No dad, so what?


If you were lucky enough to have an active, caring father in your life, then you know that you learnt more from him than just how to throw a ball. Children are observant and learn from those around them, and a father (or even a father figure) teaches a child many vital life skills. This, along with many other influences (even Barney and Friends), is how children shape the way they behave in school, in relationships and how they learn to make decisions.

But this isn’t the reality for many children in South Africa. Whether it’s by choice or circumstance, almost 40% of South African women are raising a child in a fatherless home. Ask yourself – without a father in the picture, where does your child see and interact with men and learn how men should behave?

Fathers are undeniably important in a child’s life, but does having a male figure (more importantly, a positive one) really impact your child’s life for the better? We discuss the impact not having a male role model has on a child, and what steps single moms can take to introduce a positive influence into your child’s life.


“The more consistent and stable dad is, the more secure and confident the child becomes,” says Johannesburg clinical psychologist Dr Adele Romanis. But in a “sisters doing it for themselves” world, surely a woman can raise a child without a male influence? What does dad offer that a mother can’t?

The fact is that we all have masculine and feminine qualities within ourselves and these qualities should both be developed and matured to create a balanced individual. Fathers stereotypically have a different style of caring than a mother and both styles are beneficial for the child’s development. Typically, dads teach children how to behave within the boundaries and how to respect limits. “Dads also provide unpredictable, stimulating, and exciting interaction for their children,” adds Adele.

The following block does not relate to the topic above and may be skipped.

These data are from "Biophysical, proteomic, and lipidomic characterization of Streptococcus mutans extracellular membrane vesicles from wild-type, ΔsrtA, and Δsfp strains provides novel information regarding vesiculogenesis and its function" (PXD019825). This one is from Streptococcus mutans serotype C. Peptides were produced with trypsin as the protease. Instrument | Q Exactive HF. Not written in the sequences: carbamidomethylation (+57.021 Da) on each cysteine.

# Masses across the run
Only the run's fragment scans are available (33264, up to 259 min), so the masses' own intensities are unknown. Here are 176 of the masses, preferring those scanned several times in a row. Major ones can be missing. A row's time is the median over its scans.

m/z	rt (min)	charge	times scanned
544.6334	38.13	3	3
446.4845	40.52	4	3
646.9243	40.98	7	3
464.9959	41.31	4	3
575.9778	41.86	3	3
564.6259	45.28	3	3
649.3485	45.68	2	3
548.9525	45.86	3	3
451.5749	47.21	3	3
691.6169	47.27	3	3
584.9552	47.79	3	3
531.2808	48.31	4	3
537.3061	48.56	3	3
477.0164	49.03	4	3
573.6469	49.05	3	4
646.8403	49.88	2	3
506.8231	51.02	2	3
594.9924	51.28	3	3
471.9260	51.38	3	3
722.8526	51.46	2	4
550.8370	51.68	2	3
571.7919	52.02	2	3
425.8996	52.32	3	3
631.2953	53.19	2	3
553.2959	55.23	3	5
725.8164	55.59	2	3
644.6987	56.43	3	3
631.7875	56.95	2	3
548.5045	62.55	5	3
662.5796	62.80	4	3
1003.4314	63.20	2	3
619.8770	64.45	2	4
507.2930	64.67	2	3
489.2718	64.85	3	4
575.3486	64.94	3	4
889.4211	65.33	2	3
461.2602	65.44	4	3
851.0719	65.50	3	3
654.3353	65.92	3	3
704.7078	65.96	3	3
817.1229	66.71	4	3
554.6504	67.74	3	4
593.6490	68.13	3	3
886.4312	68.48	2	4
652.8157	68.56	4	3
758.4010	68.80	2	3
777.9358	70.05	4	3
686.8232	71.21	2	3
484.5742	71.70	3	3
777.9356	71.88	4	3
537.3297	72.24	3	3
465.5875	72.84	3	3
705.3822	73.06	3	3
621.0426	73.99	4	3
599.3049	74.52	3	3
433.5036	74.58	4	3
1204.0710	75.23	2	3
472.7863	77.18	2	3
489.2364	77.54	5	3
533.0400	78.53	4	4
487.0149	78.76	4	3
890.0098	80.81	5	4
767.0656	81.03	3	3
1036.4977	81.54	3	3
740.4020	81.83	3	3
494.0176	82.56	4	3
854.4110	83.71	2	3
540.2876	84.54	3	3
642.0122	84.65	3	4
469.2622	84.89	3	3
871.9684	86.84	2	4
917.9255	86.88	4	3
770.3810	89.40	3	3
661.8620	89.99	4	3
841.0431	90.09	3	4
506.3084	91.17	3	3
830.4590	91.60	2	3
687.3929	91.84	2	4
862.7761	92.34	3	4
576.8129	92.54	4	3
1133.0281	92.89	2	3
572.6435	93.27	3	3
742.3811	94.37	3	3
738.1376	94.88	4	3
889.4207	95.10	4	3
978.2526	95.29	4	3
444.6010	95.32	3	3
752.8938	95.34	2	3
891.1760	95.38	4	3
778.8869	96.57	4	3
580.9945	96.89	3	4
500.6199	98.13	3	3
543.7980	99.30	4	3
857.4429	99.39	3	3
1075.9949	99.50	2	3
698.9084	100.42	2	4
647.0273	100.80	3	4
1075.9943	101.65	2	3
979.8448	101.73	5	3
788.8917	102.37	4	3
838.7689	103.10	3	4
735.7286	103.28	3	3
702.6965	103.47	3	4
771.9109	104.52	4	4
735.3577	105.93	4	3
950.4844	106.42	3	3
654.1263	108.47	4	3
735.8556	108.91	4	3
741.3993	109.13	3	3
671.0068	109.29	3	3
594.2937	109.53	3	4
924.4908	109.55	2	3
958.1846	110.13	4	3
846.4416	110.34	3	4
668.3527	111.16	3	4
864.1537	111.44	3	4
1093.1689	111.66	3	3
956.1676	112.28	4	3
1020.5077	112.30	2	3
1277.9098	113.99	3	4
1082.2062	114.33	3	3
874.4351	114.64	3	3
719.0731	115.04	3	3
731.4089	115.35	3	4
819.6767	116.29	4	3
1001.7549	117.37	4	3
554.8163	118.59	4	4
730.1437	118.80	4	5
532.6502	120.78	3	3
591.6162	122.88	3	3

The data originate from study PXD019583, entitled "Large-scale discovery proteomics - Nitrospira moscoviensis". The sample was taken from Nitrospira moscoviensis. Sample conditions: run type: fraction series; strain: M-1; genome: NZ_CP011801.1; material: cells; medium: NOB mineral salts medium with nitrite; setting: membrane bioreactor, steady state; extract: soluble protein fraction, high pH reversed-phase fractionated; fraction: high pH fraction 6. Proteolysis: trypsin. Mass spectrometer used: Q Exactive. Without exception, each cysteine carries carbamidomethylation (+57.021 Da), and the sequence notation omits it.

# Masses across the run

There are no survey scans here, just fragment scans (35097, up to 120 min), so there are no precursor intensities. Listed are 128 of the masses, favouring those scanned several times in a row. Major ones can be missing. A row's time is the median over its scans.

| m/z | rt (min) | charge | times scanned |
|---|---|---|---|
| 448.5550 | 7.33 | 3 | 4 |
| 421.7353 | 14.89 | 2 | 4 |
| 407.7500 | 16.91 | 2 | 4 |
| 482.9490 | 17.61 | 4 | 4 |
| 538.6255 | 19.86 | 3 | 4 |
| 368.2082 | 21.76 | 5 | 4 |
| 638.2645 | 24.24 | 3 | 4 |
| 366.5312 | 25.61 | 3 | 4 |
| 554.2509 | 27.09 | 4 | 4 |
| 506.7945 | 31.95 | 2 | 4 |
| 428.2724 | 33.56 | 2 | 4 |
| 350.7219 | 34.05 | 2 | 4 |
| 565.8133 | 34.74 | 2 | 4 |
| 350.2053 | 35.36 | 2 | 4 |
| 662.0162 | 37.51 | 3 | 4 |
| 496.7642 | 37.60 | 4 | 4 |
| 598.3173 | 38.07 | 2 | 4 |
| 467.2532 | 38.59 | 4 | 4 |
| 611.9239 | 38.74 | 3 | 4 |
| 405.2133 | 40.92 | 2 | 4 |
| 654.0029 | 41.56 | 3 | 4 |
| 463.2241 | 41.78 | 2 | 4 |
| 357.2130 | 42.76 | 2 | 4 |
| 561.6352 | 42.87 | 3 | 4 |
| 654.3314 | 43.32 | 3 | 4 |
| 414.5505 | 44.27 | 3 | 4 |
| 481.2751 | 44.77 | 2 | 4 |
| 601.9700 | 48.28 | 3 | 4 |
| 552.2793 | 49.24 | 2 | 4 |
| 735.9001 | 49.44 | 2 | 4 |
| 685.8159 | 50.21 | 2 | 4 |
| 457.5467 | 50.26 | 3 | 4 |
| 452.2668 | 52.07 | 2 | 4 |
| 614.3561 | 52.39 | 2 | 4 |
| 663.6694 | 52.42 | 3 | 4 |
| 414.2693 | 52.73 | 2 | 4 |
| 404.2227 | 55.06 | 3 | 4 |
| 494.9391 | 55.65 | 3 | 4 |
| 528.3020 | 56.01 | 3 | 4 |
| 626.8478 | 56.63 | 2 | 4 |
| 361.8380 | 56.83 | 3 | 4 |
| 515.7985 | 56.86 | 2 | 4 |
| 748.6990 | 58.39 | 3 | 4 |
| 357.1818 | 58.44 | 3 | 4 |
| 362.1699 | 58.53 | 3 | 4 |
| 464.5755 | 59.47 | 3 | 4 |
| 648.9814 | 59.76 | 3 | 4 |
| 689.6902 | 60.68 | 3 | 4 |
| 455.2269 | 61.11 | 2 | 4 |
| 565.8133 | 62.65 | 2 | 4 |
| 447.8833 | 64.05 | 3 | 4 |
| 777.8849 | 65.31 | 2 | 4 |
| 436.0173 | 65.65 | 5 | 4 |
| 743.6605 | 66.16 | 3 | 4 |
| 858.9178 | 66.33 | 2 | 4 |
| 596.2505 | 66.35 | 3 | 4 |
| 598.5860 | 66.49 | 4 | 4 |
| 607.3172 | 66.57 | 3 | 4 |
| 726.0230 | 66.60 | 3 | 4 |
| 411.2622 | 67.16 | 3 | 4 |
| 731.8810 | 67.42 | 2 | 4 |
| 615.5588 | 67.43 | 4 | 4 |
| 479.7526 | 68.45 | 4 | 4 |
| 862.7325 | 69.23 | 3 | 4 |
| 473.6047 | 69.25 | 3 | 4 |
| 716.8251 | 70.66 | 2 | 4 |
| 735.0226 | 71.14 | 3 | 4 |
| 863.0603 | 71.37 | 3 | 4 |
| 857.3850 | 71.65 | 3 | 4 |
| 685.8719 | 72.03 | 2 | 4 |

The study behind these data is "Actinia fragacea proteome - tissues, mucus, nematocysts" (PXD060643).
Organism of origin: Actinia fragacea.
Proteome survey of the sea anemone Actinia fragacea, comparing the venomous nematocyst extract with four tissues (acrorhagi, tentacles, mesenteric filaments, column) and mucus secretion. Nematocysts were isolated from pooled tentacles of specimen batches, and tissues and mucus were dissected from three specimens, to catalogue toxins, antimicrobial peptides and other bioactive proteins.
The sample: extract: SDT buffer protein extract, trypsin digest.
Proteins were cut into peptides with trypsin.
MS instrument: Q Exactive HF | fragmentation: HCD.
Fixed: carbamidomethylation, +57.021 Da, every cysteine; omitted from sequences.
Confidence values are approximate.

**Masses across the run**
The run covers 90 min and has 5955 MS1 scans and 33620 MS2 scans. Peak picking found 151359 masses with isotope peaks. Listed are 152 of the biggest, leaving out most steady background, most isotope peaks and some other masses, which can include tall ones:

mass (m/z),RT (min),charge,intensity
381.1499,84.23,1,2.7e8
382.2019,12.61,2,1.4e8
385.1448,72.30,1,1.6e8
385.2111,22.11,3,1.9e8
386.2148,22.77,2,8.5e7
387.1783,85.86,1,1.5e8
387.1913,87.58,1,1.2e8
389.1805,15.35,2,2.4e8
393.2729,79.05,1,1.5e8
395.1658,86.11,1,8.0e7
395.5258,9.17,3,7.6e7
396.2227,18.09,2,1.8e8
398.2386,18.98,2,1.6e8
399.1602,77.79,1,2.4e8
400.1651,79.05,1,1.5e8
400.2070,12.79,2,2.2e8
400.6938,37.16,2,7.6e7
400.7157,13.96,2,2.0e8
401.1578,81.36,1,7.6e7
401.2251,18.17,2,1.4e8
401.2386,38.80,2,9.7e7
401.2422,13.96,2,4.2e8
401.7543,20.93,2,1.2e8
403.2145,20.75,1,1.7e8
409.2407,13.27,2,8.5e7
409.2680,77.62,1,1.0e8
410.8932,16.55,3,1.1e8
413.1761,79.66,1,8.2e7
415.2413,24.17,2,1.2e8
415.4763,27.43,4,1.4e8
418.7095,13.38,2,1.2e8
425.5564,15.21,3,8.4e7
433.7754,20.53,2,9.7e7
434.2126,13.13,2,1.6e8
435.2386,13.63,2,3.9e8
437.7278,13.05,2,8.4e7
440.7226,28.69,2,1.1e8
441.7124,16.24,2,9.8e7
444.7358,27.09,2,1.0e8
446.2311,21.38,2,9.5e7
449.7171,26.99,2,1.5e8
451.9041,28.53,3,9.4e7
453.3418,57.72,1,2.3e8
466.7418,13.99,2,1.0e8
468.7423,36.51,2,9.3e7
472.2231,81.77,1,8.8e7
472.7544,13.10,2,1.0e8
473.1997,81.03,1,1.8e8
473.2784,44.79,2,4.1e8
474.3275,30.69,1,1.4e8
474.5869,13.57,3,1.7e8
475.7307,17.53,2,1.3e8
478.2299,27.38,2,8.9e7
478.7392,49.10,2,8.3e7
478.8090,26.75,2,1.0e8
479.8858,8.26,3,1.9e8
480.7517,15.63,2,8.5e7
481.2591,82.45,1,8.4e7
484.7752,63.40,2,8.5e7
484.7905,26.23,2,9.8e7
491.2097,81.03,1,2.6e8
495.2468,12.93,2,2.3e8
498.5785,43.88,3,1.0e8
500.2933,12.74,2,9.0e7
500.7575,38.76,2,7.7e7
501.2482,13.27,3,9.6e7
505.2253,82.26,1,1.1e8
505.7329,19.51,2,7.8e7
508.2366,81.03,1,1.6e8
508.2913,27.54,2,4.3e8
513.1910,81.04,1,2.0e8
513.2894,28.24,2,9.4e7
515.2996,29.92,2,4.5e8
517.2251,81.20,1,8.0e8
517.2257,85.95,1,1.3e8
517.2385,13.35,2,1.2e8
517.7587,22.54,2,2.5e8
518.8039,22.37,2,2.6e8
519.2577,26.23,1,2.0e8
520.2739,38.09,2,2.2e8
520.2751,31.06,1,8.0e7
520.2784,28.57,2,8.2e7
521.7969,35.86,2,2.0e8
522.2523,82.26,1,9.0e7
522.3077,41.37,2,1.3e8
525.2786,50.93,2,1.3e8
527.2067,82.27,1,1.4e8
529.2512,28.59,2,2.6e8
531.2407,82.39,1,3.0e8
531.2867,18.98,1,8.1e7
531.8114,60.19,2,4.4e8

Johannesburg-based counselling psychologist Jade Paterson explains: “While mothers are often seen to provide empathy, soothing and emotional support for children, it is common for the nature of a father-child relationship to be characterised by an element of ‘rough play’ and worldly stimulation in the safe confinement of firm boundaries set out by the father.”

And the benefit of having both styles of parenting seems to be overwhelming. Jade says that studies have shown that children tend to do better at school when their fathers have been actively involved in their development. Also, when a child is accepted and affirmed by their father, this often translates to a child having higher levels of empathy, self esteem and social competence. Dads also play a role in how children settle into their gender roles, adds Jade.


Society often idealises the idea of a man in his son’s life. You’ve probably heard sweeping statements that boys without fathers end up rebellious or violent. This is not true, assures Johannesburg educational psychologist Karin Bronkhorst – but there are offer effects. “Boys seem to be mostly impacted in their masculine identity development. They are more at risk for depression, addictions, gang-related violence and risky behaviour.” These boys could turn to violence if they haven’t learnt other ways to cope or communicate as a male in the world. Boys need positive role models to teach them the difference between right and wrong, adds Karin.